- Double Dare – Fizzy Challenge (GC2PZXD)
I used to be a big fan of challenge caches, but I’ve soured on them a bit lately, for various reasons that I won’t get into here. This cache made the list because I really liked the location and the hide. It is located outside Colorado Springs at around 10,000′ elevation, at the top of a large rock outcropping. Probably nothing special for someone who lives in that area, but I found getting there to be a fantastic adventure.
- Orlando’s (GC82ZMB)
Truth be told, there’s nothing particularly remarkable about this cache. It’s a typical hike at Liberty Reservoir that leads to a classic hide with a nice water view – pretty standard stuff for Liberty. It’s on the list as a representative of the Liberty Battleship series, which is possibly my favorite geocache series ever. Between February and April, I made countless trips up to Liberty, hiking dozens of miles and finding over 100 caches, all leading up to this final find, which I saved until October. There are many caches in the series with even better hikes and better views than this one, so think of this as a nod to all of them. Actually, this probably deserves more than one entry in the list. Instead, I’ll compromise and give a nod to:
- Walking Home From Tumble Down (GC864P9)
This one is on the list for both the puzzle and the hike. The puzzle was unique – sort of a virtual letterbox, as I think I described in my log. The hike was long, but the views at the end were worth it. It’s easy to get spoiled by water views at Liberty, but there was something about this peninsula that made it stand out, that I can’t quite put into words. Tranquil? Serene? Doesn’t quite do it justice – you have to be there. This is another one that won’t get nearly the number of visits it deserves (it sat for 13 days before the first find) but perhaps that’s a good thing.
- Psycho Urban Cache #13 – Impossible! Give Up Now! (GCY72P)
Not much to be said here – how can you find PUC #13 and not put it on your top 10 list for the year?!? Truth be told, I was just along for the ride on this adventure (OK, I did help others out with the ascending rig), but even so, nothing quite beats the thrill of making it to the top and spending a couple of hours up there soaking in the views. Of course, I only hung out for so long because I was petrified to start the rappel. But, I’m still alive to tell the tale. And later on, there was a really cool rainbow.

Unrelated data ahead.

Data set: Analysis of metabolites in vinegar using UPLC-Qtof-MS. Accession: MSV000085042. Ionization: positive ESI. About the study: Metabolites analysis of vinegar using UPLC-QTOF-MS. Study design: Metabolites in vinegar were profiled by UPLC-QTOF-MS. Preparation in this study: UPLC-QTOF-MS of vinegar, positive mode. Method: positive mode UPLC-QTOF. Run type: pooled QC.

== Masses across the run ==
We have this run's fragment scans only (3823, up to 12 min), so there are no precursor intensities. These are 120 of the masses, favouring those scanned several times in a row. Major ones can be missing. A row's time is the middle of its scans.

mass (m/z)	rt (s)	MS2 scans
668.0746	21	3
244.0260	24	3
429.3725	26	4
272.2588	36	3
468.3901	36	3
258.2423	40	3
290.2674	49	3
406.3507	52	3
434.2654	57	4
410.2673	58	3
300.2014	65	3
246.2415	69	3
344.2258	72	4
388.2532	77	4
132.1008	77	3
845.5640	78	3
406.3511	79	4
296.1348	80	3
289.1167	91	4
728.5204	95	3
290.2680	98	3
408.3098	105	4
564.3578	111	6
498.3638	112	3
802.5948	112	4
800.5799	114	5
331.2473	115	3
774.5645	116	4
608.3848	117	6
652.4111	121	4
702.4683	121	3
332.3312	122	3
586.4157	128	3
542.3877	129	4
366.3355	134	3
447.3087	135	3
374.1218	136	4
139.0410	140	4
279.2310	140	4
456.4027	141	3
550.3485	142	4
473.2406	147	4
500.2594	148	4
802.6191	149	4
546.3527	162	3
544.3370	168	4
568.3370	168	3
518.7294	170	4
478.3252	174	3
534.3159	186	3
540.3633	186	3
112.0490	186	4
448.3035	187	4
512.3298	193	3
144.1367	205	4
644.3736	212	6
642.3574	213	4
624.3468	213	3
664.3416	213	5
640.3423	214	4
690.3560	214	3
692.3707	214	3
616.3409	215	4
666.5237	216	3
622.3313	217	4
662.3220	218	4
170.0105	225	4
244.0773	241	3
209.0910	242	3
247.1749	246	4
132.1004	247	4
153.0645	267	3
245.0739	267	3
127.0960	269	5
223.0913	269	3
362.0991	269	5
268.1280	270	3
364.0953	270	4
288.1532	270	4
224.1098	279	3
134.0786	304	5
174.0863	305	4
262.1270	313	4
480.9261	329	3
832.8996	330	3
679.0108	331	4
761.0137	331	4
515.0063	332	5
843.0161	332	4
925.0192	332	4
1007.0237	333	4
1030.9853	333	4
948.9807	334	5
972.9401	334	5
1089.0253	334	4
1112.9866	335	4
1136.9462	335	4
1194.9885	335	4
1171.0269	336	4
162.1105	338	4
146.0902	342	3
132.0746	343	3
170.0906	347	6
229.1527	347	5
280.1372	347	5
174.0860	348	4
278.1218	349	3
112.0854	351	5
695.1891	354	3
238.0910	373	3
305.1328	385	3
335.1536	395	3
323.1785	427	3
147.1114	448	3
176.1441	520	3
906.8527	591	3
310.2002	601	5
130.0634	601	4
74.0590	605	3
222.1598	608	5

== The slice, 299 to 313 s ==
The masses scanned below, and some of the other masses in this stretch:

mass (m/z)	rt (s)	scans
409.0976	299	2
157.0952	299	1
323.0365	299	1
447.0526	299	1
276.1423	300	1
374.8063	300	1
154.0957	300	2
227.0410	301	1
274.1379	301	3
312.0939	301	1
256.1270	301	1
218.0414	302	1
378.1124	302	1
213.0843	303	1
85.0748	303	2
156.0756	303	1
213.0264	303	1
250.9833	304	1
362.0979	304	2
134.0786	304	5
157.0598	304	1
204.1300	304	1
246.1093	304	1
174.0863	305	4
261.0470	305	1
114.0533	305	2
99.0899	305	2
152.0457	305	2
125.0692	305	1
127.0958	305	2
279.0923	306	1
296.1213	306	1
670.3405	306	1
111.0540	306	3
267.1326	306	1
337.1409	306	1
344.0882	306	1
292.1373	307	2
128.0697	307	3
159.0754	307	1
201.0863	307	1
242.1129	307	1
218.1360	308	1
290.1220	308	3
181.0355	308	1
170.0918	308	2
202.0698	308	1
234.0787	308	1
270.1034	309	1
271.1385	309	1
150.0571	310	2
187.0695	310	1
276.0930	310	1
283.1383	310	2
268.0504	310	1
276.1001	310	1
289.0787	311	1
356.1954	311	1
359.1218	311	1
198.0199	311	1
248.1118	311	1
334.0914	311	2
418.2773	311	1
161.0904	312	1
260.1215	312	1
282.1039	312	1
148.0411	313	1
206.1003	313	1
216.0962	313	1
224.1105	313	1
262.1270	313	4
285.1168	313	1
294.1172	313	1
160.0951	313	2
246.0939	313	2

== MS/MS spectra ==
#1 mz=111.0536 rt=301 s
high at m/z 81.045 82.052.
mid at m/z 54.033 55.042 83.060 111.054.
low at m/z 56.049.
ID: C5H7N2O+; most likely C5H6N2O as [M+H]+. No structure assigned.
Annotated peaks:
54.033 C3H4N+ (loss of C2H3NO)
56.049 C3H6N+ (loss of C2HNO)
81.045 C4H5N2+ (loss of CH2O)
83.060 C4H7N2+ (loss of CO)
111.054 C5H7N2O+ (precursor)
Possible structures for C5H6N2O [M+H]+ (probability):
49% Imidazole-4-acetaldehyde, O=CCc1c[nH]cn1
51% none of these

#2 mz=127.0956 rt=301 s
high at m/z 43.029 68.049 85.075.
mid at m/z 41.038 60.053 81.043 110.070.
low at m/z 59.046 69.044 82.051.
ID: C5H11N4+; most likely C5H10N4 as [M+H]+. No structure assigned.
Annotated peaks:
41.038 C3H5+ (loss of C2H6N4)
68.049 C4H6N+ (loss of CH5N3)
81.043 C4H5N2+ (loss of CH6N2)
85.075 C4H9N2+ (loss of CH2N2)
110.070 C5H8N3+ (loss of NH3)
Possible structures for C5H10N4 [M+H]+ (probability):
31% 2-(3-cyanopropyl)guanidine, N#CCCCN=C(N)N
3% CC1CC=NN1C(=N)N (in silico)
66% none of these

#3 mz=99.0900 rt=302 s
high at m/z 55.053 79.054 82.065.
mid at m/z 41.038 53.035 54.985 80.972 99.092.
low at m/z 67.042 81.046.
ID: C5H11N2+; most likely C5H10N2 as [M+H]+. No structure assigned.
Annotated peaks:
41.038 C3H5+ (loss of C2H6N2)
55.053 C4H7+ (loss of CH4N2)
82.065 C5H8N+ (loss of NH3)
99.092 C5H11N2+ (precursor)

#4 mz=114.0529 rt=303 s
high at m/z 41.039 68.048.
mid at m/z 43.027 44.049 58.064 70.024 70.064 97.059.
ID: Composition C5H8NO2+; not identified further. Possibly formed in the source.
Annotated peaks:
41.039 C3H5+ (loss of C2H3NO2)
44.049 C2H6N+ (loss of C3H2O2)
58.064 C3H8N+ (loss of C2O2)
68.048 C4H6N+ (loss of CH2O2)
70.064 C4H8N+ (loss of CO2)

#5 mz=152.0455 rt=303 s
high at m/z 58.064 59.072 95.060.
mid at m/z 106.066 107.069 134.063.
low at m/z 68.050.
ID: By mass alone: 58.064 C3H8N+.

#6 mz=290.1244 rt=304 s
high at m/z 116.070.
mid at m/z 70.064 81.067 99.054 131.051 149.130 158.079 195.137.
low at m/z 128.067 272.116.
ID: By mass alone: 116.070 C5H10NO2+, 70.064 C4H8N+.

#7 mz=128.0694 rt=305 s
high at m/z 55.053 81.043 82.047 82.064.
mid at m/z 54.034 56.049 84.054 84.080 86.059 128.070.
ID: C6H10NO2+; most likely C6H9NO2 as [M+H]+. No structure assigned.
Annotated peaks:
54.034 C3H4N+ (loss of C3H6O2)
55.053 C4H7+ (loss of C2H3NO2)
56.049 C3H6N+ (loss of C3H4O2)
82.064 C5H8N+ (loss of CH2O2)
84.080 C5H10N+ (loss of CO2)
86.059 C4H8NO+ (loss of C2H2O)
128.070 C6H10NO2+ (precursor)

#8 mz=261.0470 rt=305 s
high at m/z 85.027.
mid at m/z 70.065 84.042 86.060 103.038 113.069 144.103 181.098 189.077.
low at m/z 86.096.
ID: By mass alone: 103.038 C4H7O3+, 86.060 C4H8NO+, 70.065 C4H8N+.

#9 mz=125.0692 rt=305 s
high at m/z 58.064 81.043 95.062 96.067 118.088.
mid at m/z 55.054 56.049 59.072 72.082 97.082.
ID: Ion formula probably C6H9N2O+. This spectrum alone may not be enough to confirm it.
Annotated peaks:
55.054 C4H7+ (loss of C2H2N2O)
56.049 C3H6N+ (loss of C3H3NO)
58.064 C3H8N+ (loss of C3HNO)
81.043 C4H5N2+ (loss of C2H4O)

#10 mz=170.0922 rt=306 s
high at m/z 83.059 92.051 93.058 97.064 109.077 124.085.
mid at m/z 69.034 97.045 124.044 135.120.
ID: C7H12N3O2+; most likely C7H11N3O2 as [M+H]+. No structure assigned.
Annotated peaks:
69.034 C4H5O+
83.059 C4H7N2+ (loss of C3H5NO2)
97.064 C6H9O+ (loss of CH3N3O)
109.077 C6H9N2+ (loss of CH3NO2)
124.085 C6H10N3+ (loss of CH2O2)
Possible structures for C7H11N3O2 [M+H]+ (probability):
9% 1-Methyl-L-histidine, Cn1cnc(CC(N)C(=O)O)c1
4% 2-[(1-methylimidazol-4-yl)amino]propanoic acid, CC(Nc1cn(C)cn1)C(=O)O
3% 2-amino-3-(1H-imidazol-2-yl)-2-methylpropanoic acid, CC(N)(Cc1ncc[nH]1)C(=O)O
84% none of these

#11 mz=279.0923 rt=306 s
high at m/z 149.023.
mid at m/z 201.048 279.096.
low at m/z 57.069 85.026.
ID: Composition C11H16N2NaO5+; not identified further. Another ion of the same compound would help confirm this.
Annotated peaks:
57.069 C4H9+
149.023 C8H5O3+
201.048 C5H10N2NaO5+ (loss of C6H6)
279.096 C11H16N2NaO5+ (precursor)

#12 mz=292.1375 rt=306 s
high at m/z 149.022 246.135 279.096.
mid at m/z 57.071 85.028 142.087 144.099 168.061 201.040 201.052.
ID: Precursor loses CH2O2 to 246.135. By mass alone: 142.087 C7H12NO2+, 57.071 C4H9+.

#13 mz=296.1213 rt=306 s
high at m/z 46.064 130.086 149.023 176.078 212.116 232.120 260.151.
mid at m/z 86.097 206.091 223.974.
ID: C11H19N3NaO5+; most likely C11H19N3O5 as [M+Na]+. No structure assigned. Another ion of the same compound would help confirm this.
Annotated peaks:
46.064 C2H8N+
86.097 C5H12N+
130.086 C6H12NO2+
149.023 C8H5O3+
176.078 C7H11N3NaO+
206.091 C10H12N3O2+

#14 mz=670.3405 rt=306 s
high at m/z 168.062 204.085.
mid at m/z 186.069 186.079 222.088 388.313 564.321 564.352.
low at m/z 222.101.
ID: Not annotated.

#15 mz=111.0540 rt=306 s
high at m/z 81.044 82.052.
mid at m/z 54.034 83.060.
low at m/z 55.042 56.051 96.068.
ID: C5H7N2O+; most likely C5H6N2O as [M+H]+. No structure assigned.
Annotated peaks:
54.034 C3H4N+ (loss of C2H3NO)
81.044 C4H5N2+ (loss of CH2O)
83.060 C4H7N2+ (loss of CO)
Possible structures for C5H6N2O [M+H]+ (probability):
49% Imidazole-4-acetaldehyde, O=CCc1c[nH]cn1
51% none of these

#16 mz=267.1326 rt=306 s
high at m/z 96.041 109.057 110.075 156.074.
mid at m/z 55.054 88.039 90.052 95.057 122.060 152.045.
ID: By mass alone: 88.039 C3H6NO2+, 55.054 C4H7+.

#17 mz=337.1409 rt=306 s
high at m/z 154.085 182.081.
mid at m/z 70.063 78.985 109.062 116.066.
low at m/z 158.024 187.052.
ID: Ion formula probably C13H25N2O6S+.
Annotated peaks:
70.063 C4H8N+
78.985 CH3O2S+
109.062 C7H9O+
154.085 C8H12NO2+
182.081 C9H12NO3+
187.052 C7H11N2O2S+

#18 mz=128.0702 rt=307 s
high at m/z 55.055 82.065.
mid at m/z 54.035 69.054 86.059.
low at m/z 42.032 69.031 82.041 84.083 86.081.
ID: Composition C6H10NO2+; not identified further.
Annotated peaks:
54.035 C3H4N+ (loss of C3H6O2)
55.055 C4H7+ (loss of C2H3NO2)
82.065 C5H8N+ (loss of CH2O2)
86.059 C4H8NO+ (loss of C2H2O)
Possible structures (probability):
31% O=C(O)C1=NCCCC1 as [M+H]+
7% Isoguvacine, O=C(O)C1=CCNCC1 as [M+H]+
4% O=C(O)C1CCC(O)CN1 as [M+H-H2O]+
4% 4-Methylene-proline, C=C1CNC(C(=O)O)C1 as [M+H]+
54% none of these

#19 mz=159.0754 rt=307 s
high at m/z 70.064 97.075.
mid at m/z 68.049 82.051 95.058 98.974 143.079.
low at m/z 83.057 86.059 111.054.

- Great Egging Island (GC7B6HR)
This was an awesome paddle-virtual that I tackled with my family. I had never paddled at Assateague National Seashore before. This particular area was calm, shallow and very warm in the summertime – lacking a kayak, one could easily reach the island with a SUP, or even a cheap inflatable boat or raft. The island itself was very peaceful and serene, in stark contrast to the launch area, which was packed with bathing-suit-clad muggles. On top of that, there were very few bugs on the day we visited, so we were able to hang around for awhile. Just a great spot.
- Lee, Key, and Teddy (GC7B6WV)
Continuing with the paddle-virtual theme: this one is located along the Potomac in Washington, D.C. I tackled it on a very hot, hazy, humid day, but got out early and was able to avoid the worst of the heat. It was really neat to see some of the D.C. monuments from the water. There are also nice views of Roosevelt Island, as well as Rosslyn, VA, among other sights. It was a great urban kayaking adventure.
- America the Beautiful-The Final (GC4Q3R6)
AtB is a series of caches in Gunpowder Falls State Park. The hike is several miles through rolling terrain along the riverbank, and the caches feature a wide variety of creative containers and hides. I tackled it on a sunny, seasonable January day after a very busy week at work. It was just what I needed to unwind and clear my head.
- It’s all downhill from here… (GC27265)
In mid November, a group of us tackled a hike on the Mason-Dixon Trail in York County, PA. This was our penultimate find of the day, and (surprise, surprise) my favorite of the day – because who can resist scrambling up on a rock?
- 7/16″ (GC7M1TK)
This is a hide by coiledpigeon near Loch Raven Reservoir. While this perhaps could be called “easy” by coiledpigeon standards, my kids and I had a great time hiking out to it, figuring out the first stage, and scrambling to the final. It’s always great to find a cache that we can all enjoy, and nothing beats quality time spent with my kids, especially nowadays, when they’re usually off doing their own thing.
That about wraps it up for 2019. I wonder what 2020 holds in store?